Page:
An advertising slogan conquers the world
Prof. Dr.-Ing. Fabian Hemmert / Interface and User Experience Design
Photo: Nathalie Dampmann

Images evoke memories and connect people

It is often said that advertising experts rarely invent anything, they prefer to find things. Is that the case?

Hemmert: Advertising experts presumably want above all for us to feel at home in the world that is created or invented in advertising.

Today we know that Barnard also "found" instead of "invented." The saying is first found in Ivan Sergeyevich Turgenev's 1862 novel Fathers and Sons, and in it it reads, "The picture shows me at a glance what it would take dozens of pages of a book to explain." But for advertising, this little cheat was sustainable, wasn't it?

Hemmert: There's a great game that makes it possible to experience the gap between words and pictures. It's called "Silent Post Extreme. Here, you always have to alternate between drawing and writing something. The first person draws a picture, passes it on, the next person writes on the following page what he or she has seen and now passes on the word. This goes on for a few rounds and the result is always something different, because every translation brings mistakes with it. The perception of each individual is also different.

If you look at advertising today, that was valid for a long time. An interesting countermovement can be observed if you look at chatbots in social media. Here, they often try to manipulate opinions using only words. They don't show pictures precisely because they don't want to be perceived like advertising; they want to be perceived like real people.

Where do you think advertisers find their inspiration today?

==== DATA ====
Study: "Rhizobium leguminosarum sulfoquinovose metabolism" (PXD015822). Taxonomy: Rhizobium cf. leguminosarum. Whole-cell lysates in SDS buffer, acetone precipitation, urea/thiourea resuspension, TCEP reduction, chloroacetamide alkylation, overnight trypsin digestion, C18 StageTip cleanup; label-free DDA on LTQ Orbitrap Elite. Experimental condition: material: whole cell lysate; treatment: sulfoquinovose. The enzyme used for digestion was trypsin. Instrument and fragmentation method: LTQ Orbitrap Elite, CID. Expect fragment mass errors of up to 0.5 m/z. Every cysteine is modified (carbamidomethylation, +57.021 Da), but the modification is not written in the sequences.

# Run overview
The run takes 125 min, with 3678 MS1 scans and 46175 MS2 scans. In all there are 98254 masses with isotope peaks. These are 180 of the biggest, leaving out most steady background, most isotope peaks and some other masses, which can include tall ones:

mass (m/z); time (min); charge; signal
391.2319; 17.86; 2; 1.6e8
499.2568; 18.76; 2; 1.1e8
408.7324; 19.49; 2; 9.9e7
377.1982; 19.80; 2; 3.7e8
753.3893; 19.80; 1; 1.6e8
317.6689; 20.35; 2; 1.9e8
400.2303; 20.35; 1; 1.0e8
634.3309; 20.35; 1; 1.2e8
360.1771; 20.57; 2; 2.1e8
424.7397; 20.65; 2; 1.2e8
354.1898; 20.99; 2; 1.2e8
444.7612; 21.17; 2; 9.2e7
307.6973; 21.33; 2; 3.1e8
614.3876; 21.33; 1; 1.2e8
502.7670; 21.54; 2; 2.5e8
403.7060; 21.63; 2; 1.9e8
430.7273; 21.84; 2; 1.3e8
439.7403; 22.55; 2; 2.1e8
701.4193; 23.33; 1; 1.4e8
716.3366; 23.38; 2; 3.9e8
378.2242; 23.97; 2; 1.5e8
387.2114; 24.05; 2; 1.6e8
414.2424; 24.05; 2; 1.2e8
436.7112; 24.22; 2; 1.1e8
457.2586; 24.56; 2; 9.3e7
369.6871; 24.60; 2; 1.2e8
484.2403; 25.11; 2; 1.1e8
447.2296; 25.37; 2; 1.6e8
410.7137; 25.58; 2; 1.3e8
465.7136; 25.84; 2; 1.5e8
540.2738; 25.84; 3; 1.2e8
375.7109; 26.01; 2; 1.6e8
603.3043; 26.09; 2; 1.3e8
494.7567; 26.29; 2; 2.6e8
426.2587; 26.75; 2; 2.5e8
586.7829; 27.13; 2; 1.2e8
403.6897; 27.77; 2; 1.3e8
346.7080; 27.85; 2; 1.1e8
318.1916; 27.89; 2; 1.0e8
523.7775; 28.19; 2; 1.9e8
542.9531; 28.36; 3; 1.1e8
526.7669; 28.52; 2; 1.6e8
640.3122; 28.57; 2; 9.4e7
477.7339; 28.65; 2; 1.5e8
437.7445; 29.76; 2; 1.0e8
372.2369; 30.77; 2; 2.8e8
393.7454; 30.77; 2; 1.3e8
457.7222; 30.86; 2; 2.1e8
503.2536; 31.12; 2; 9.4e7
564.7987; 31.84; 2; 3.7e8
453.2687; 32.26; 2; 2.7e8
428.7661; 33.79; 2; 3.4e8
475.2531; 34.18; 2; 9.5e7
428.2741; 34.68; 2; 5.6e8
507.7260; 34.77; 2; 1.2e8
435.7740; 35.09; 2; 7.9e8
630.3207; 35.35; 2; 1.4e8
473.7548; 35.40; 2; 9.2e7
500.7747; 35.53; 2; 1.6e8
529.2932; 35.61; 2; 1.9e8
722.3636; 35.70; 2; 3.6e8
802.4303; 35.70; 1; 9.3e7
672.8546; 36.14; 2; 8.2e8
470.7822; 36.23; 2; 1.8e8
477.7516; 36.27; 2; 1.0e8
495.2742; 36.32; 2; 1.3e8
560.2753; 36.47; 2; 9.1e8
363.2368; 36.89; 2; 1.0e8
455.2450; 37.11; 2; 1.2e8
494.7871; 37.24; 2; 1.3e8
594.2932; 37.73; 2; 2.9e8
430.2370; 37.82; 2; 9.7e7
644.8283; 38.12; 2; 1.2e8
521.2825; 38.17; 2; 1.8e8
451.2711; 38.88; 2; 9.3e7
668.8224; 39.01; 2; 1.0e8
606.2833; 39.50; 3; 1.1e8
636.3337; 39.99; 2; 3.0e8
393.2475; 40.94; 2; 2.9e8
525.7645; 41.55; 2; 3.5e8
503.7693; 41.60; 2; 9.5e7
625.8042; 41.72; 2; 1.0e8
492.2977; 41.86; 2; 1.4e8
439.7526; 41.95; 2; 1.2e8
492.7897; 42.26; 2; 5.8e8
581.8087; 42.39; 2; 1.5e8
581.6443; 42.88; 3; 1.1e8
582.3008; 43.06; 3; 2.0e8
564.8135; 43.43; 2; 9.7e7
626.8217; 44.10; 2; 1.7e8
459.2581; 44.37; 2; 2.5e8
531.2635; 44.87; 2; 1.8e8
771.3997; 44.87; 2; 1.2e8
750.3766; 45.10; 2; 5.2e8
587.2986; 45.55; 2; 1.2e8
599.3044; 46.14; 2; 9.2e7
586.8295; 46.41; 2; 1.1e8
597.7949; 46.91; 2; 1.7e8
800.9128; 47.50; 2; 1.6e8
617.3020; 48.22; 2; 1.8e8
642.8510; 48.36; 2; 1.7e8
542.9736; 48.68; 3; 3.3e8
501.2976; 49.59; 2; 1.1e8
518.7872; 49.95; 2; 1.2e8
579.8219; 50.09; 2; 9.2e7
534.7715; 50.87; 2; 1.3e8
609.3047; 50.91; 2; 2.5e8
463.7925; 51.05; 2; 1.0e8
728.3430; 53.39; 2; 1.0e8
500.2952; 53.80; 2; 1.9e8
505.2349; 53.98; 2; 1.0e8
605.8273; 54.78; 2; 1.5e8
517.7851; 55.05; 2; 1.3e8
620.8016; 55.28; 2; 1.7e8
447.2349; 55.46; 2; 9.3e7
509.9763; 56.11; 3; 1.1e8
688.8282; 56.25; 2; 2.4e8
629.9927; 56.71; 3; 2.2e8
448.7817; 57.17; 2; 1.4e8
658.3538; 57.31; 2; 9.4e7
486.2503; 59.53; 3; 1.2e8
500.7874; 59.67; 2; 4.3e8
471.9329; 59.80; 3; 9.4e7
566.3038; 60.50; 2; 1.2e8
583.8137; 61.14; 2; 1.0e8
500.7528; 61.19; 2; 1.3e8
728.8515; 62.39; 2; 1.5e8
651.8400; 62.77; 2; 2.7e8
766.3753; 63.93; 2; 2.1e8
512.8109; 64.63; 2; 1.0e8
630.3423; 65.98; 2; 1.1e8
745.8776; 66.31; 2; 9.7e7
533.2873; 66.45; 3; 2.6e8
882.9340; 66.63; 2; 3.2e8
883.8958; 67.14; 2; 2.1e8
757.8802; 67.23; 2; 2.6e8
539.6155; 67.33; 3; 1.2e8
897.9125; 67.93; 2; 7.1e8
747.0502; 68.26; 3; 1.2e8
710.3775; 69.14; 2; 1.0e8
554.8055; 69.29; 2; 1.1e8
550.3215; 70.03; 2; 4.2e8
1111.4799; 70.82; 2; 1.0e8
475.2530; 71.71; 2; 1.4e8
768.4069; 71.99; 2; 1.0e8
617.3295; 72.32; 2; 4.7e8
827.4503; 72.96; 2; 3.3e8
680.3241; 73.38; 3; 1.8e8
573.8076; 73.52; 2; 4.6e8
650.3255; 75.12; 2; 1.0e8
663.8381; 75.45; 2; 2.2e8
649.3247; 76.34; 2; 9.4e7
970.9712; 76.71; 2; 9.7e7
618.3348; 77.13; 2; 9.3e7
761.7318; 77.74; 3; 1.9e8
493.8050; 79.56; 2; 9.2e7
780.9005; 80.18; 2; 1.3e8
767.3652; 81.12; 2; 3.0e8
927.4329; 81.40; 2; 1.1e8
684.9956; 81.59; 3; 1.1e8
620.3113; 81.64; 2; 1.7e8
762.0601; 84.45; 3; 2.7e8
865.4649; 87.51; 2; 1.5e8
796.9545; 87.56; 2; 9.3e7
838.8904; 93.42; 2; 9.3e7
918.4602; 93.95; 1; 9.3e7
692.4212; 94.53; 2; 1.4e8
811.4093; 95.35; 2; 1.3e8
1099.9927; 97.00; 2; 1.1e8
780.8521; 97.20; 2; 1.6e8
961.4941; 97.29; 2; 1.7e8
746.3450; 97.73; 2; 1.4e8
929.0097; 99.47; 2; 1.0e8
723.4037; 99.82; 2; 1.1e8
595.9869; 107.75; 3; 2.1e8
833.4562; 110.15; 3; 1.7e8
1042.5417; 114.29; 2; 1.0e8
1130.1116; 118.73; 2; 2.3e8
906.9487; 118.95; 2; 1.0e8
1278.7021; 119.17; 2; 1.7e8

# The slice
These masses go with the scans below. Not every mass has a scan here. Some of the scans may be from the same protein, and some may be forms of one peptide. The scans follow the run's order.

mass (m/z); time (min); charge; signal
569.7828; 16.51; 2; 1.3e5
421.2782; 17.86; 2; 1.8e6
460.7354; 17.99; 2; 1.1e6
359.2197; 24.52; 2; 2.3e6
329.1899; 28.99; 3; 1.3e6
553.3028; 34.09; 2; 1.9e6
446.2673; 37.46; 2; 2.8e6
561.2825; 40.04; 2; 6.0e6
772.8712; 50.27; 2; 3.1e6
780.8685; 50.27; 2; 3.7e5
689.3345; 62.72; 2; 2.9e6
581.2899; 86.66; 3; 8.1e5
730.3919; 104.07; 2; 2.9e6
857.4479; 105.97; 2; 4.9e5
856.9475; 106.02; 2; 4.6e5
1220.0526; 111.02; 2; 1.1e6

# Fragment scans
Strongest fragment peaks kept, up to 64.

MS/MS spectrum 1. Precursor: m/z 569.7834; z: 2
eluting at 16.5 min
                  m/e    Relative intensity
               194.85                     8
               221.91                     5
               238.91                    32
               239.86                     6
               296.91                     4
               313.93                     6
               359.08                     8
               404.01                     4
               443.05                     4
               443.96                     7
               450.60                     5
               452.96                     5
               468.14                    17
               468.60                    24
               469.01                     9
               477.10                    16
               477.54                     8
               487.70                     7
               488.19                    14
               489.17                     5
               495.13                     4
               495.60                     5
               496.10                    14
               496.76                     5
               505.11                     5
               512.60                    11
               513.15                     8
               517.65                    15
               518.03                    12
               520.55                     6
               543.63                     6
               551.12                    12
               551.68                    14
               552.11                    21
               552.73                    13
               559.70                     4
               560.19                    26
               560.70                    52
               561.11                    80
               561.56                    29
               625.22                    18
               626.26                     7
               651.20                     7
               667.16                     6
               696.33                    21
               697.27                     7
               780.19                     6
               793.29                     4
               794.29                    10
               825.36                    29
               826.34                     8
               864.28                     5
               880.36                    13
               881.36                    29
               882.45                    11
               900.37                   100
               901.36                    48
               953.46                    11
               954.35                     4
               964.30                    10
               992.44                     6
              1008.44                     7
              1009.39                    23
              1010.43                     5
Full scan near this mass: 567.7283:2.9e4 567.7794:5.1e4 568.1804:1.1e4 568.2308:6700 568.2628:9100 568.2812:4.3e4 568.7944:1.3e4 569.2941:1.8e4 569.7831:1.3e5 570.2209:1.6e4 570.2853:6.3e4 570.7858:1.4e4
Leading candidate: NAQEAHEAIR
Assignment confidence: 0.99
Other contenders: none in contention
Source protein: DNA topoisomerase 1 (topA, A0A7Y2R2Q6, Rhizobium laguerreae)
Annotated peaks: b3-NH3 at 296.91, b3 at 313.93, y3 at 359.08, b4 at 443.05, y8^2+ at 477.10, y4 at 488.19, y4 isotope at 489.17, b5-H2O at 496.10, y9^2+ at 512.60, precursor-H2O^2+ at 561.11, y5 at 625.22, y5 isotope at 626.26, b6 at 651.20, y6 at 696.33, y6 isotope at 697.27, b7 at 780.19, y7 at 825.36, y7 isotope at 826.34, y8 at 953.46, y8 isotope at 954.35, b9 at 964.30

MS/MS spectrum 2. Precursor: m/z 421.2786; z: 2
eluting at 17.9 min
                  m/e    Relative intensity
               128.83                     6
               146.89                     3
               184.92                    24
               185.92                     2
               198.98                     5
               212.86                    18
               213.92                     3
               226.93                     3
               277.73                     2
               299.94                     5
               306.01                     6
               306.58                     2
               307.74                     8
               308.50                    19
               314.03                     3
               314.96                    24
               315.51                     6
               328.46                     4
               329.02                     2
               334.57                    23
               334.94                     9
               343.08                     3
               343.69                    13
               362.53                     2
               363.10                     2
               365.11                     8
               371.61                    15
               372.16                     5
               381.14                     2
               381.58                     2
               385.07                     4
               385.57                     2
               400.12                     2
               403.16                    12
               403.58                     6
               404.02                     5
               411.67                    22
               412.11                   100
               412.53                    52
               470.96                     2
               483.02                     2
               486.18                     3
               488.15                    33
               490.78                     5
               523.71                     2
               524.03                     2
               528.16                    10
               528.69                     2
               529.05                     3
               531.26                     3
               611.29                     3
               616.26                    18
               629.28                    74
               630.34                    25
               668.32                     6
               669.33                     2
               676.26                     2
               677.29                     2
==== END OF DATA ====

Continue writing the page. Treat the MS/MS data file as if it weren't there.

Hemmert: If advertising means selling people things they don't need, for money they don't have, to impress people they don't like, then that inspiration is to be found in people's needs. It's scary that Facebook, for example, as one of the richest corporations in the world, doesn't have a product that it sells - except advertising. Advertising is only worthwhile if it manipulates opinion. And that seems to work, whether for products or for political interests.

But images can also be used therapeutically. In a current university project funded by the BMBF (German Federal Ministry of Education and Research), we are working with other partners to develop a system for seniors in retirement homes who can look at old photos together with their grandchildren via virtual reality conferencing. The family photo album reinvented - in the context of dementia prevention. Here in particular, pictures have a very important meaning, because they awaken memories and provide topics for conversation. We know today that the subconscious can be activated very well by pictures. In this context, images promote memory and create connections to other people. And here we come back to our initial question, because in these cases a picture really is worth a thousand words.

Uwe Blass (conversation from 10/15/2021)

Prof. Dr.-Ing Fabian Hemmert studied media design and interface design in Bielefeld and Potsdam. He earned his doctorate in Berlin. Since 2016, he has been Professor of Interface and User Experience Design at the University of Wuppertal.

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